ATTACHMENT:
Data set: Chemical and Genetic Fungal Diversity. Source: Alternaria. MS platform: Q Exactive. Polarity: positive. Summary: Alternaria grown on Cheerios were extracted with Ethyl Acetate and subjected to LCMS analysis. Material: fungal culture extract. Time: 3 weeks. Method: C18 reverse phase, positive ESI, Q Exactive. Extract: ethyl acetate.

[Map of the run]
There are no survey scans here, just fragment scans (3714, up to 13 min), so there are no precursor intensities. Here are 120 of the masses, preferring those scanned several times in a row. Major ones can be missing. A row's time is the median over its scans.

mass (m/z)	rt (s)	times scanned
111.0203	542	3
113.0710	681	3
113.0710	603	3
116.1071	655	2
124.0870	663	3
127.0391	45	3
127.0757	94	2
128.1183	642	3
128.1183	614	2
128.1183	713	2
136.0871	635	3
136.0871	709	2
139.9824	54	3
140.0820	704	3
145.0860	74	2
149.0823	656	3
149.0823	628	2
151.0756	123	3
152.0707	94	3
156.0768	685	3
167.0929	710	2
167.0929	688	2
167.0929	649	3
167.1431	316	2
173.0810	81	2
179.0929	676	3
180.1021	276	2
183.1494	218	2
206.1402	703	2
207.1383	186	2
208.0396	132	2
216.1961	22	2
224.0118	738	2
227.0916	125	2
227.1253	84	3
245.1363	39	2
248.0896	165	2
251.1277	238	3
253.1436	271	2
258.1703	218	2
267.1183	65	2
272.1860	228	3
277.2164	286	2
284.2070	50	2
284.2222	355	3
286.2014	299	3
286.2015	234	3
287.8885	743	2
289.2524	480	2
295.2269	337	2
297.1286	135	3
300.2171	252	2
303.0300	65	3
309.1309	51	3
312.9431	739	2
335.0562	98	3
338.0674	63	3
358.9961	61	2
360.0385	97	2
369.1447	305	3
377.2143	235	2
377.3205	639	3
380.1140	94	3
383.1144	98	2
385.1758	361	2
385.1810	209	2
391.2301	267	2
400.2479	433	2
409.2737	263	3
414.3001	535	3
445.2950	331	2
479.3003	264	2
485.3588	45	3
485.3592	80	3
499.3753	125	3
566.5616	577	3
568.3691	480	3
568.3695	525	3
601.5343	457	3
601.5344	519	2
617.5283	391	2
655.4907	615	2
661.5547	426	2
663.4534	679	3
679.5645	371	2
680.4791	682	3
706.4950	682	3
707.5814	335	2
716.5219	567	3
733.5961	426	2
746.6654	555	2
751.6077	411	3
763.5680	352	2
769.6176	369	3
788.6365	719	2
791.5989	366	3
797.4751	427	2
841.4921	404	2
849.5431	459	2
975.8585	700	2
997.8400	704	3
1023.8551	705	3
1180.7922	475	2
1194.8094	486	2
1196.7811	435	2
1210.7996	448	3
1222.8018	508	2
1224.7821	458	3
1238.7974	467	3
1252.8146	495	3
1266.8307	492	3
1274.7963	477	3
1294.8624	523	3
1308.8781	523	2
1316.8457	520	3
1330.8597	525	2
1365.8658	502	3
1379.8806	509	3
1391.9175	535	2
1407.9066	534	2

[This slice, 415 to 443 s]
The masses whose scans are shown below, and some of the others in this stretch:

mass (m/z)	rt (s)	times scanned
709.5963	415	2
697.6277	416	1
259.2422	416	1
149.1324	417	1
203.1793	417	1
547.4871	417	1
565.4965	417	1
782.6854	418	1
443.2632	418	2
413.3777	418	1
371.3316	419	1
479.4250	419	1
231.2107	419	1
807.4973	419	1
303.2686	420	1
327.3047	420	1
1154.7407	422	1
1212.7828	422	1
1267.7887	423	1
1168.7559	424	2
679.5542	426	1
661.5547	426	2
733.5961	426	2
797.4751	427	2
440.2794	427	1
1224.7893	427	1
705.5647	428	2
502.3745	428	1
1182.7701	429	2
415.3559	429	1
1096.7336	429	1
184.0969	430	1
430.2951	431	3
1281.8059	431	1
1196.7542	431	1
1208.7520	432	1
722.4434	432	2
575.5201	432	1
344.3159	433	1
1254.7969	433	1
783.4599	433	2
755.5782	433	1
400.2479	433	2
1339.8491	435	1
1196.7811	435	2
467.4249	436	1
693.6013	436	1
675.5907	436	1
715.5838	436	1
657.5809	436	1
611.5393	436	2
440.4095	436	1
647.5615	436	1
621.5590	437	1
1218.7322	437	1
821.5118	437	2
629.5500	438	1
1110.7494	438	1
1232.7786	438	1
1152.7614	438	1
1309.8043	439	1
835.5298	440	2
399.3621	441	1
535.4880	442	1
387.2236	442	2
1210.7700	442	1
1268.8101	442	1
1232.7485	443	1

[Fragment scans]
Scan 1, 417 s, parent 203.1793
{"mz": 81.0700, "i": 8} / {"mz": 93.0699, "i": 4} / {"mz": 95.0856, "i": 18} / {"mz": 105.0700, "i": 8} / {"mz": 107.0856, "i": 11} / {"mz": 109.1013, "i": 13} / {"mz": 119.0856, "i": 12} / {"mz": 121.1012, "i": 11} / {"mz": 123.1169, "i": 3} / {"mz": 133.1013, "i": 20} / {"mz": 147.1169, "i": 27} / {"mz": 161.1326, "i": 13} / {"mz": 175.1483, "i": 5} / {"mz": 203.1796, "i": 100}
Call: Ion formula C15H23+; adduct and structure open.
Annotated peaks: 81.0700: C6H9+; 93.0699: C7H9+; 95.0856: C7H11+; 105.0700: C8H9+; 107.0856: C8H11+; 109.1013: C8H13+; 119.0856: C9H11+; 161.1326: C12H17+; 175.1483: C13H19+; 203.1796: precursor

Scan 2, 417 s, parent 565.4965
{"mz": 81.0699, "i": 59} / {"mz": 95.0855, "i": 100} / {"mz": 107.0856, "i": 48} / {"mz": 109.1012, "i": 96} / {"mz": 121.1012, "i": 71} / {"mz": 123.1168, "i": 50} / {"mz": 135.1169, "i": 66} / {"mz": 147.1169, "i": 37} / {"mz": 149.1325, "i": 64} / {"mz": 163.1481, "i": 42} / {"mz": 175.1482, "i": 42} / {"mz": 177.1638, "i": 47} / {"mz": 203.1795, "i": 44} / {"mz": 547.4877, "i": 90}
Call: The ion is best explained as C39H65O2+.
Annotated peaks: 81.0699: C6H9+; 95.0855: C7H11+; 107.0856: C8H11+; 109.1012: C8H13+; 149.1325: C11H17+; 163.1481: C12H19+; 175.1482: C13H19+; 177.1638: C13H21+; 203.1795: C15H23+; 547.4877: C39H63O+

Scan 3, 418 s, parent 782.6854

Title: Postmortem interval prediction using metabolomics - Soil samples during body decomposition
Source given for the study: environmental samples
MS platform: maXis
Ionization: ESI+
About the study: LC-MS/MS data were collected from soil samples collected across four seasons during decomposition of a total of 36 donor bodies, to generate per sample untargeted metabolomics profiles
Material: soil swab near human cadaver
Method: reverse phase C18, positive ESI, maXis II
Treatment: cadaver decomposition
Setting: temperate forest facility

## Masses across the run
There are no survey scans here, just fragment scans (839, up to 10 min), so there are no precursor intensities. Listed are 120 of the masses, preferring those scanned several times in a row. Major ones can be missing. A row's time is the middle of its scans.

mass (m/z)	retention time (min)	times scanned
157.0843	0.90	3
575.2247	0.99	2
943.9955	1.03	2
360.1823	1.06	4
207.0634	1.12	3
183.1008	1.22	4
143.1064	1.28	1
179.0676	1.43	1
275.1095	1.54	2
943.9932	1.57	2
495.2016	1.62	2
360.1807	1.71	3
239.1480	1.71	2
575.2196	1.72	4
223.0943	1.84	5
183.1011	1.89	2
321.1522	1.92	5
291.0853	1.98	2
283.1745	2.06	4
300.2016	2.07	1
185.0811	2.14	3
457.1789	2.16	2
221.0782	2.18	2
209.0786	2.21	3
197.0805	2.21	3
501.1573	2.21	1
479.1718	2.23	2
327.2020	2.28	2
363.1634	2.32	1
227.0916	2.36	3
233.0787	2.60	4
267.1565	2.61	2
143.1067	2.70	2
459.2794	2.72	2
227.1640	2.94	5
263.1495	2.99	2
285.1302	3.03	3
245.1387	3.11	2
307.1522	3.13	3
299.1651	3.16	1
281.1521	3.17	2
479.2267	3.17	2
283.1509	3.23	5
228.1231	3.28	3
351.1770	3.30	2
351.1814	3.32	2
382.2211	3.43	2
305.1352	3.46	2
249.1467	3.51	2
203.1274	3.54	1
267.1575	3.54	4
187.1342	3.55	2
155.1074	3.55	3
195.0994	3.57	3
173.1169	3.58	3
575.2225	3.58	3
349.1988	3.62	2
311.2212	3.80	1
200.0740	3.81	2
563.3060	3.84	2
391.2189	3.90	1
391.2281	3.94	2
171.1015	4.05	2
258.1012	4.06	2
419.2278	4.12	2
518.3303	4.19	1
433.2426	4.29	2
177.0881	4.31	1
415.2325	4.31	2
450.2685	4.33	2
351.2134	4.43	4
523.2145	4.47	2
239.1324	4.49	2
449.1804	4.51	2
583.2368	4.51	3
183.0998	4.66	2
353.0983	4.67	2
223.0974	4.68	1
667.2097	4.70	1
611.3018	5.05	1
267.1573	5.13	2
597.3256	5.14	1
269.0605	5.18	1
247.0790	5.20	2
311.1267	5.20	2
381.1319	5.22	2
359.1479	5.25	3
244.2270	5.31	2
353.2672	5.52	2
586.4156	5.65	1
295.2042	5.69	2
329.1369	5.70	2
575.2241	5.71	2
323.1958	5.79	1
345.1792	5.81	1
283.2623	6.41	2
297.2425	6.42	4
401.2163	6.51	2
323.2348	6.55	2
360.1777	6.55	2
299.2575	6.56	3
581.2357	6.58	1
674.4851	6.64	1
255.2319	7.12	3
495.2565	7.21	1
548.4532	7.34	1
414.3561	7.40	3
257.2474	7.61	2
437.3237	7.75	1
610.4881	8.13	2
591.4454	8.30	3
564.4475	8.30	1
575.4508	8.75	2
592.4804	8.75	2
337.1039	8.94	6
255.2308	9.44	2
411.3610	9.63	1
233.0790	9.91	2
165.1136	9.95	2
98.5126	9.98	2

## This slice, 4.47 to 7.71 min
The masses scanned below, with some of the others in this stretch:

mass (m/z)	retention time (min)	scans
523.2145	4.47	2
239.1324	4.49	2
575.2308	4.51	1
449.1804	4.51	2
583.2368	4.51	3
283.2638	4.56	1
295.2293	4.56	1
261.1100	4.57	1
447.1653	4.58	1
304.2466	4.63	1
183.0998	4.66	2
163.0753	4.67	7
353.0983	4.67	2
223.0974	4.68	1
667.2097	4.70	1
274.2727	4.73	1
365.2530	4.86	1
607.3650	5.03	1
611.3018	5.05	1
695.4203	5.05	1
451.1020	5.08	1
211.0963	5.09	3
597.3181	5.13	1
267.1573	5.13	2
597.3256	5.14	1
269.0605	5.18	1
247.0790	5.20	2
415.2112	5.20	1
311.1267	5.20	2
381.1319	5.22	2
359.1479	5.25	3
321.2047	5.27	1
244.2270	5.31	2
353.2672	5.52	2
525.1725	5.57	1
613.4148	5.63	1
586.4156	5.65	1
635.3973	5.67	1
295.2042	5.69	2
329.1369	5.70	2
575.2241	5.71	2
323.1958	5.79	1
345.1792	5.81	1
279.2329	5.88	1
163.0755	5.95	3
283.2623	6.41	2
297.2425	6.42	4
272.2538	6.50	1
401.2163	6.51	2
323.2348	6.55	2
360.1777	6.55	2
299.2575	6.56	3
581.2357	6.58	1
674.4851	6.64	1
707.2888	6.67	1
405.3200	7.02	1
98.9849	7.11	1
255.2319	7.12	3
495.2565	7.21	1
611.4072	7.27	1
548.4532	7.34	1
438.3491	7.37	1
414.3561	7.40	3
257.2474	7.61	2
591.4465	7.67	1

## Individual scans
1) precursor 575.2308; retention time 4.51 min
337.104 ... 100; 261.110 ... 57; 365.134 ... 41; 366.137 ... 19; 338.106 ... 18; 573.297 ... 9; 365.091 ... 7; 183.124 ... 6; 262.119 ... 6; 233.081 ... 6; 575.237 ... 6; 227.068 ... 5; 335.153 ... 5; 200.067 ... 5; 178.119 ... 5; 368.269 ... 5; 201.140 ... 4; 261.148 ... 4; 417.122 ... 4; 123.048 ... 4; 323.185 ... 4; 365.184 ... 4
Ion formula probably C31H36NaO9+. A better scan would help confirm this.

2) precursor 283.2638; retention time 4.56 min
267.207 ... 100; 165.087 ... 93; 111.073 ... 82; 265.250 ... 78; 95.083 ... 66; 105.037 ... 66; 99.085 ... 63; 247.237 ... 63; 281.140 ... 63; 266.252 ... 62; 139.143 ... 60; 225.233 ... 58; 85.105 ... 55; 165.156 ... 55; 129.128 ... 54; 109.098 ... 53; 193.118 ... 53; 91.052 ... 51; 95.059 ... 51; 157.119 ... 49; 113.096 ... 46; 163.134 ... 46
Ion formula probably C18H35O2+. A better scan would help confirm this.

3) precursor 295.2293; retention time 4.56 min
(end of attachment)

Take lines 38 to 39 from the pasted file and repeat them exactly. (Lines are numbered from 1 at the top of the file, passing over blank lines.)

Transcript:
227.0916	125	2
227.1253	84	3